Posted in Flatiron, Gramercy, New American | Leave a comment
Apr 16


Why Come Here? The real question is, why not?

Right Amount for 2? 2-3 from the veggies/ones, 3 from the two (pasta) and three sections

Upland Dining Room

Dining Room (credit: Upland)

At some point Upland owner Steven Starr must have thought to himself “how can I make a restaurant that will make everyone happy.” Friends, clients, dates, foodies, vegetarians and gluten haters will all love this restaurant. Yes, this make Upland the Emma Stone of restaurants. The only problem is, it makes Upland the Emma Stone of restaurants. Which means if you want a table before 10, you better have booked it two weeks ago.

So what makes Upland this mythical unicorn of restaurants? Well, let’s start with what happens when you step inside. The setting somehow manages to feel opulent, trendy and casual all at once. A golden hue emanates throughout from the large open bar upfront to the Mad Men era collection of booths in back. But upon closer inspection you find a beamed ceiling, checkered tables clothes and walls adorned with pickled vegetables that help relive you of any concern you should be wearing a coat and tie. The casual-friendliness of both the hosts and your waiter fully put you at ease. All are meant to fell comfortable at Upland.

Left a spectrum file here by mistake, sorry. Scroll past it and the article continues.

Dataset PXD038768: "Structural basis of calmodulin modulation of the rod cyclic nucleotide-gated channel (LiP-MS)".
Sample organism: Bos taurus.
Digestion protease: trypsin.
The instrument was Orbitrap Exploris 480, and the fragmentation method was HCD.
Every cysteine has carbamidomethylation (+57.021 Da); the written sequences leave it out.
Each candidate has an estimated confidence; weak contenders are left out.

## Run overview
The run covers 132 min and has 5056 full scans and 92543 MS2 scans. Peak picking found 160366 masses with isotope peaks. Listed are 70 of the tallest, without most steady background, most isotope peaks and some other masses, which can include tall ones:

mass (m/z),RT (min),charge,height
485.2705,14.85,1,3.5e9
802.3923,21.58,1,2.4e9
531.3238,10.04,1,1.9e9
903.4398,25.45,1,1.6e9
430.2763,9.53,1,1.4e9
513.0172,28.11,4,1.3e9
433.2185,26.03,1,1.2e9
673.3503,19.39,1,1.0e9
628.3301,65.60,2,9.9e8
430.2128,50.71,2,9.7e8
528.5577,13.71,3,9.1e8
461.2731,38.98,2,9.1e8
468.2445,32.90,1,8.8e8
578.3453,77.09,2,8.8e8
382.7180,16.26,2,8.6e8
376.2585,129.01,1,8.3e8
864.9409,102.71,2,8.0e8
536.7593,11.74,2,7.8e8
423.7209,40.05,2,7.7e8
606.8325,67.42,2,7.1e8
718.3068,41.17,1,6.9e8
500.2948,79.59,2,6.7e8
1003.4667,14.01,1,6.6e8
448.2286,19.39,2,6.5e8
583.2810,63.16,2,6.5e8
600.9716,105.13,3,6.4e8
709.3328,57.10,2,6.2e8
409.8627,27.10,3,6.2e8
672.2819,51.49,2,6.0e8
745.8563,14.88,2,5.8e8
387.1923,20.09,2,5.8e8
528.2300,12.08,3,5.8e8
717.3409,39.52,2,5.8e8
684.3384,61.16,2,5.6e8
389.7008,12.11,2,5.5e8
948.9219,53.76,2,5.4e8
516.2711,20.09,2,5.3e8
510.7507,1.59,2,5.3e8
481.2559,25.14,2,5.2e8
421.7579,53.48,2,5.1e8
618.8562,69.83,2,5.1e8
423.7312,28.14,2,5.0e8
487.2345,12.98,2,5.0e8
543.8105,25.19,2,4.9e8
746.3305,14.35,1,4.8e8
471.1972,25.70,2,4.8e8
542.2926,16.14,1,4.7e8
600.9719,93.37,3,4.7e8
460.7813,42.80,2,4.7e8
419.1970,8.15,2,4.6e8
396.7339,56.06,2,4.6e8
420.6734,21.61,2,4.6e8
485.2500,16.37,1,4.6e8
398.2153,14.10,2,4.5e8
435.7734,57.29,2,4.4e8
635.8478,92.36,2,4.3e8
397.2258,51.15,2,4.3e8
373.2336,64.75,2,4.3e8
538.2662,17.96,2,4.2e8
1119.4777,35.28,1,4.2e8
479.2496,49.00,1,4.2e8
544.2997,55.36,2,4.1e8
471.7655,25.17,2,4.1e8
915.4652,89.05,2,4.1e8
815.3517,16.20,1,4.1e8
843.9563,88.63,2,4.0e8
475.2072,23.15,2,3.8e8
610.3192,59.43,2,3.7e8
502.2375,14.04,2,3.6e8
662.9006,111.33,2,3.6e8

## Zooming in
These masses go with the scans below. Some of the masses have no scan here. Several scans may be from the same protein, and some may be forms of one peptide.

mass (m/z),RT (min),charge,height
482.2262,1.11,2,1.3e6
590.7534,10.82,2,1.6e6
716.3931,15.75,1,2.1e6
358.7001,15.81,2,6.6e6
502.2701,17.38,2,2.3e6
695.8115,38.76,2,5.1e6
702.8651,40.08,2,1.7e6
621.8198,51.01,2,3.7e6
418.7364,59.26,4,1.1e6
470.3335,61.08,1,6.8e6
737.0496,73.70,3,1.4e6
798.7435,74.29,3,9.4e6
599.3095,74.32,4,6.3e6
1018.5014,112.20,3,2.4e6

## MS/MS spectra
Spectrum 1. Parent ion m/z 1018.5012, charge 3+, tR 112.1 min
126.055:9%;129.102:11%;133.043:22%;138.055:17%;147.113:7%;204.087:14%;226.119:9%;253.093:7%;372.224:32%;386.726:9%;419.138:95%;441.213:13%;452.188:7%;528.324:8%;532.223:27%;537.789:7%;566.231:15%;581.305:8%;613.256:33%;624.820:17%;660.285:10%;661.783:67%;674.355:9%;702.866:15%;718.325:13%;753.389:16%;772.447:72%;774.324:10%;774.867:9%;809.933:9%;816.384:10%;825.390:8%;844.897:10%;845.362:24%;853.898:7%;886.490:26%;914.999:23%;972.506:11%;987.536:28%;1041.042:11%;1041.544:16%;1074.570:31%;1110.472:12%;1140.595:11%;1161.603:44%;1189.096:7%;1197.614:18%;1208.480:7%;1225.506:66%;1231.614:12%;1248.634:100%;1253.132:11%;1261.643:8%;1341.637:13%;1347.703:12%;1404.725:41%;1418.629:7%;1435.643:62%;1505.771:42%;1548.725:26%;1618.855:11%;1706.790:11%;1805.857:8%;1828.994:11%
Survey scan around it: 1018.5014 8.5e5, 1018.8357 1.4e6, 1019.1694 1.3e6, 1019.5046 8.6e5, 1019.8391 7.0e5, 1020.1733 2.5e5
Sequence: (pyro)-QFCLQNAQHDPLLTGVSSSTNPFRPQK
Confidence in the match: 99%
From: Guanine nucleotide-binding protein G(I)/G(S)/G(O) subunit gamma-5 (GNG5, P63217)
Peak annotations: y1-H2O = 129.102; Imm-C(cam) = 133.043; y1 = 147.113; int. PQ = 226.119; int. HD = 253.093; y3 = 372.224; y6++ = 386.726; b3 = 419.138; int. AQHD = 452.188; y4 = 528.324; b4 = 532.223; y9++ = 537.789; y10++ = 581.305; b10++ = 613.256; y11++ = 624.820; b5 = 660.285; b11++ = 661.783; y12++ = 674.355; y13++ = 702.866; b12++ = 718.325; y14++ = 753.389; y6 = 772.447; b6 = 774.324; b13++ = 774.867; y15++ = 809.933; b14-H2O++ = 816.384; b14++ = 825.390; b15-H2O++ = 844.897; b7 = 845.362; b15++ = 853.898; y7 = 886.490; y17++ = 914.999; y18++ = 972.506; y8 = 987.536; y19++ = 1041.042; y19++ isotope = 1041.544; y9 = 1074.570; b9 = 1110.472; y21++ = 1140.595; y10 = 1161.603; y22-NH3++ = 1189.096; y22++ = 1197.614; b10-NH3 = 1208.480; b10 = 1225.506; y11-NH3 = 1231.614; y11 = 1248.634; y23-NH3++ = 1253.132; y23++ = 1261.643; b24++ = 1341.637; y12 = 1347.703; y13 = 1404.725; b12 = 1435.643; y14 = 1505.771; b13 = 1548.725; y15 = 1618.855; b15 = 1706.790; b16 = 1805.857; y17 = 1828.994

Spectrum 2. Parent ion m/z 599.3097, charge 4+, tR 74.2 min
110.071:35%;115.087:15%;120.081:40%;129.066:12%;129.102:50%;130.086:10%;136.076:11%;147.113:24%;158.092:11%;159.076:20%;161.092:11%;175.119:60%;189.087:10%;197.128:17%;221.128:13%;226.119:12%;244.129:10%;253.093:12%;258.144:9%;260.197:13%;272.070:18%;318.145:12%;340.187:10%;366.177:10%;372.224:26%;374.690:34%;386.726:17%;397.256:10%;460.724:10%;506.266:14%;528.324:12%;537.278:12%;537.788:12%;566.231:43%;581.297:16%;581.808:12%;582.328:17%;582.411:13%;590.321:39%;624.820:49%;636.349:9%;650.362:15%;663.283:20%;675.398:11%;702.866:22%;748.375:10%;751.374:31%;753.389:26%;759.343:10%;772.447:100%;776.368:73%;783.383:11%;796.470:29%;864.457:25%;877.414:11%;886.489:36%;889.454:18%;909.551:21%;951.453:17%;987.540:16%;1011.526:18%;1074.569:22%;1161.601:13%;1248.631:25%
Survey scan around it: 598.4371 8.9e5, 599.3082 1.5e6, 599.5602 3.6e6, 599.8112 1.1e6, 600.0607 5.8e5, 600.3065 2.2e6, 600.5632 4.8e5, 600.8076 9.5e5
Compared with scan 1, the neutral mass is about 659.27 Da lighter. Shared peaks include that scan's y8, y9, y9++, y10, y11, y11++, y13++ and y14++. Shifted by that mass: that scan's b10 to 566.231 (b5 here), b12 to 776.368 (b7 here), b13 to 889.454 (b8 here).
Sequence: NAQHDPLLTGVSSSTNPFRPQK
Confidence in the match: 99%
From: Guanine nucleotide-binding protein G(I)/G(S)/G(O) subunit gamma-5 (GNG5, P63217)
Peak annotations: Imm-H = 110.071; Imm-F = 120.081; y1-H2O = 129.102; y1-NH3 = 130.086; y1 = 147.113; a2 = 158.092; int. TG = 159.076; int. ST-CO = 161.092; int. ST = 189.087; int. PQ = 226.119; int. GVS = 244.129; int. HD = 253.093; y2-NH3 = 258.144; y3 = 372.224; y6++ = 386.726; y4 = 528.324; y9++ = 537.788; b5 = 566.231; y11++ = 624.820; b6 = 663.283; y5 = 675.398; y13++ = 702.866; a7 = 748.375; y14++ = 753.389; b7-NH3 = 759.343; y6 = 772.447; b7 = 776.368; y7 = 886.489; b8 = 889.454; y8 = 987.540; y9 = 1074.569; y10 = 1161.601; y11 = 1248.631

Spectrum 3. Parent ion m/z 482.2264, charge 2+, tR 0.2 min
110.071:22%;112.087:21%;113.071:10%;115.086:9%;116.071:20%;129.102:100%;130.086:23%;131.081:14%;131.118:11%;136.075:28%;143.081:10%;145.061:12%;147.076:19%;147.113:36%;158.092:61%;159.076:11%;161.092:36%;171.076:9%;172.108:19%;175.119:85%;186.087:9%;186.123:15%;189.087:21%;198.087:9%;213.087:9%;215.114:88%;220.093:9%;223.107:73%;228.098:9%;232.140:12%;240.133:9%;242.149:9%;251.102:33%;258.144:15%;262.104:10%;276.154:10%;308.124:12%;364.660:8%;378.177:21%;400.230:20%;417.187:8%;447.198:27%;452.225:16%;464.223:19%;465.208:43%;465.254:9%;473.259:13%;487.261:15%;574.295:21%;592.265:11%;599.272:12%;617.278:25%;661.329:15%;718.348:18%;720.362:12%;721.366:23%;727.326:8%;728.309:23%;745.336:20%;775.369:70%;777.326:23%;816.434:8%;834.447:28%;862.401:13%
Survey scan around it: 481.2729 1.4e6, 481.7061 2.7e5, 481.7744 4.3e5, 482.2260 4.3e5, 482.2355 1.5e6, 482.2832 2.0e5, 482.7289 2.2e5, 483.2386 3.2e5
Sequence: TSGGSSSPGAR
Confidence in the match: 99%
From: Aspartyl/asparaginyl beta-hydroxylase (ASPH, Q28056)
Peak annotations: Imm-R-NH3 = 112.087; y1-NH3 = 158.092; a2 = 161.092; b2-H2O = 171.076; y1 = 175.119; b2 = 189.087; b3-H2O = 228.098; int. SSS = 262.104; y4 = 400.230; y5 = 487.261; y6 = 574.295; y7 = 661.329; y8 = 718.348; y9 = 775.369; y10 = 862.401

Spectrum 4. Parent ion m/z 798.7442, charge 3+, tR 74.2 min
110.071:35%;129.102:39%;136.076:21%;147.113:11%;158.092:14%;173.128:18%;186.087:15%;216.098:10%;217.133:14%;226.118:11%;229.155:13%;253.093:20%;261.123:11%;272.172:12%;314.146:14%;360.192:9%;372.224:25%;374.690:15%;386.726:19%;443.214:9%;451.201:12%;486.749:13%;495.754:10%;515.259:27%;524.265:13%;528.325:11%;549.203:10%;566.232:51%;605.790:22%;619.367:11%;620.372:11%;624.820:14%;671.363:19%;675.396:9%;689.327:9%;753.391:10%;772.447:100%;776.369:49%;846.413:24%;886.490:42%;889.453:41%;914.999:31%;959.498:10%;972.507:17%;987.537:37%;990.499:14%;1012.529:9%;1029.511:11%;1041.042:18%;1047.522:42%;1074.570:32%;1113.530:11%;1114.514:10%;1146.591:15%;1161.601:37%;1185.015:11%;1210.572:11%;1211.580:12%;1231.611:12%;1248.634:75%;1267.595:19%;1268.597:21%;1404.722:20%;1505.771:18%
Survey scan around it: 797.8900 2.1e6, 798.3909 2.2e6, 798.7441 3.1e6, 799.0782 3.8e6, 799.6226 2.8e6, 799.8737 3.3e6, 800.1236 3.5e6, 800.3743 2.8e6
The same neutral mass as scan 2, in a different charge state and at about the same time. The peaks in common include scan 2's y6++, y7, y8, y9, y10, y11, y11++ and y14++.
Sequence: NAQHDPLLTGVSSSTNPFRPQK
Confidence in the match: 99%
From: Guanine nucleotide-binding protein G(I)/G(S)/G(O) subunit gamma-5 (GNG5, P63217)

The food is from Justin Similie of Il Buco Alimentari is described as “Contemporary California” which I translate to mean seasonal and vegetable-driven. It’s also pretty heavily Italian influenced drawing on Similie’s previous gig at one the city’s best Italian eateries. So while there are entire sections of mostly vegetables, they’re balanced out with pizzas and pasta courses. This may not represent the pinnacle of innovative cuisine, but it’s the type of food that will please the most people and is just really damn good. Also, the wine list is extensive with good bottles in all price ranges. And my cocktail was delicious. Do I really need to keep giving you reasons to come here?

Here’s what we tried: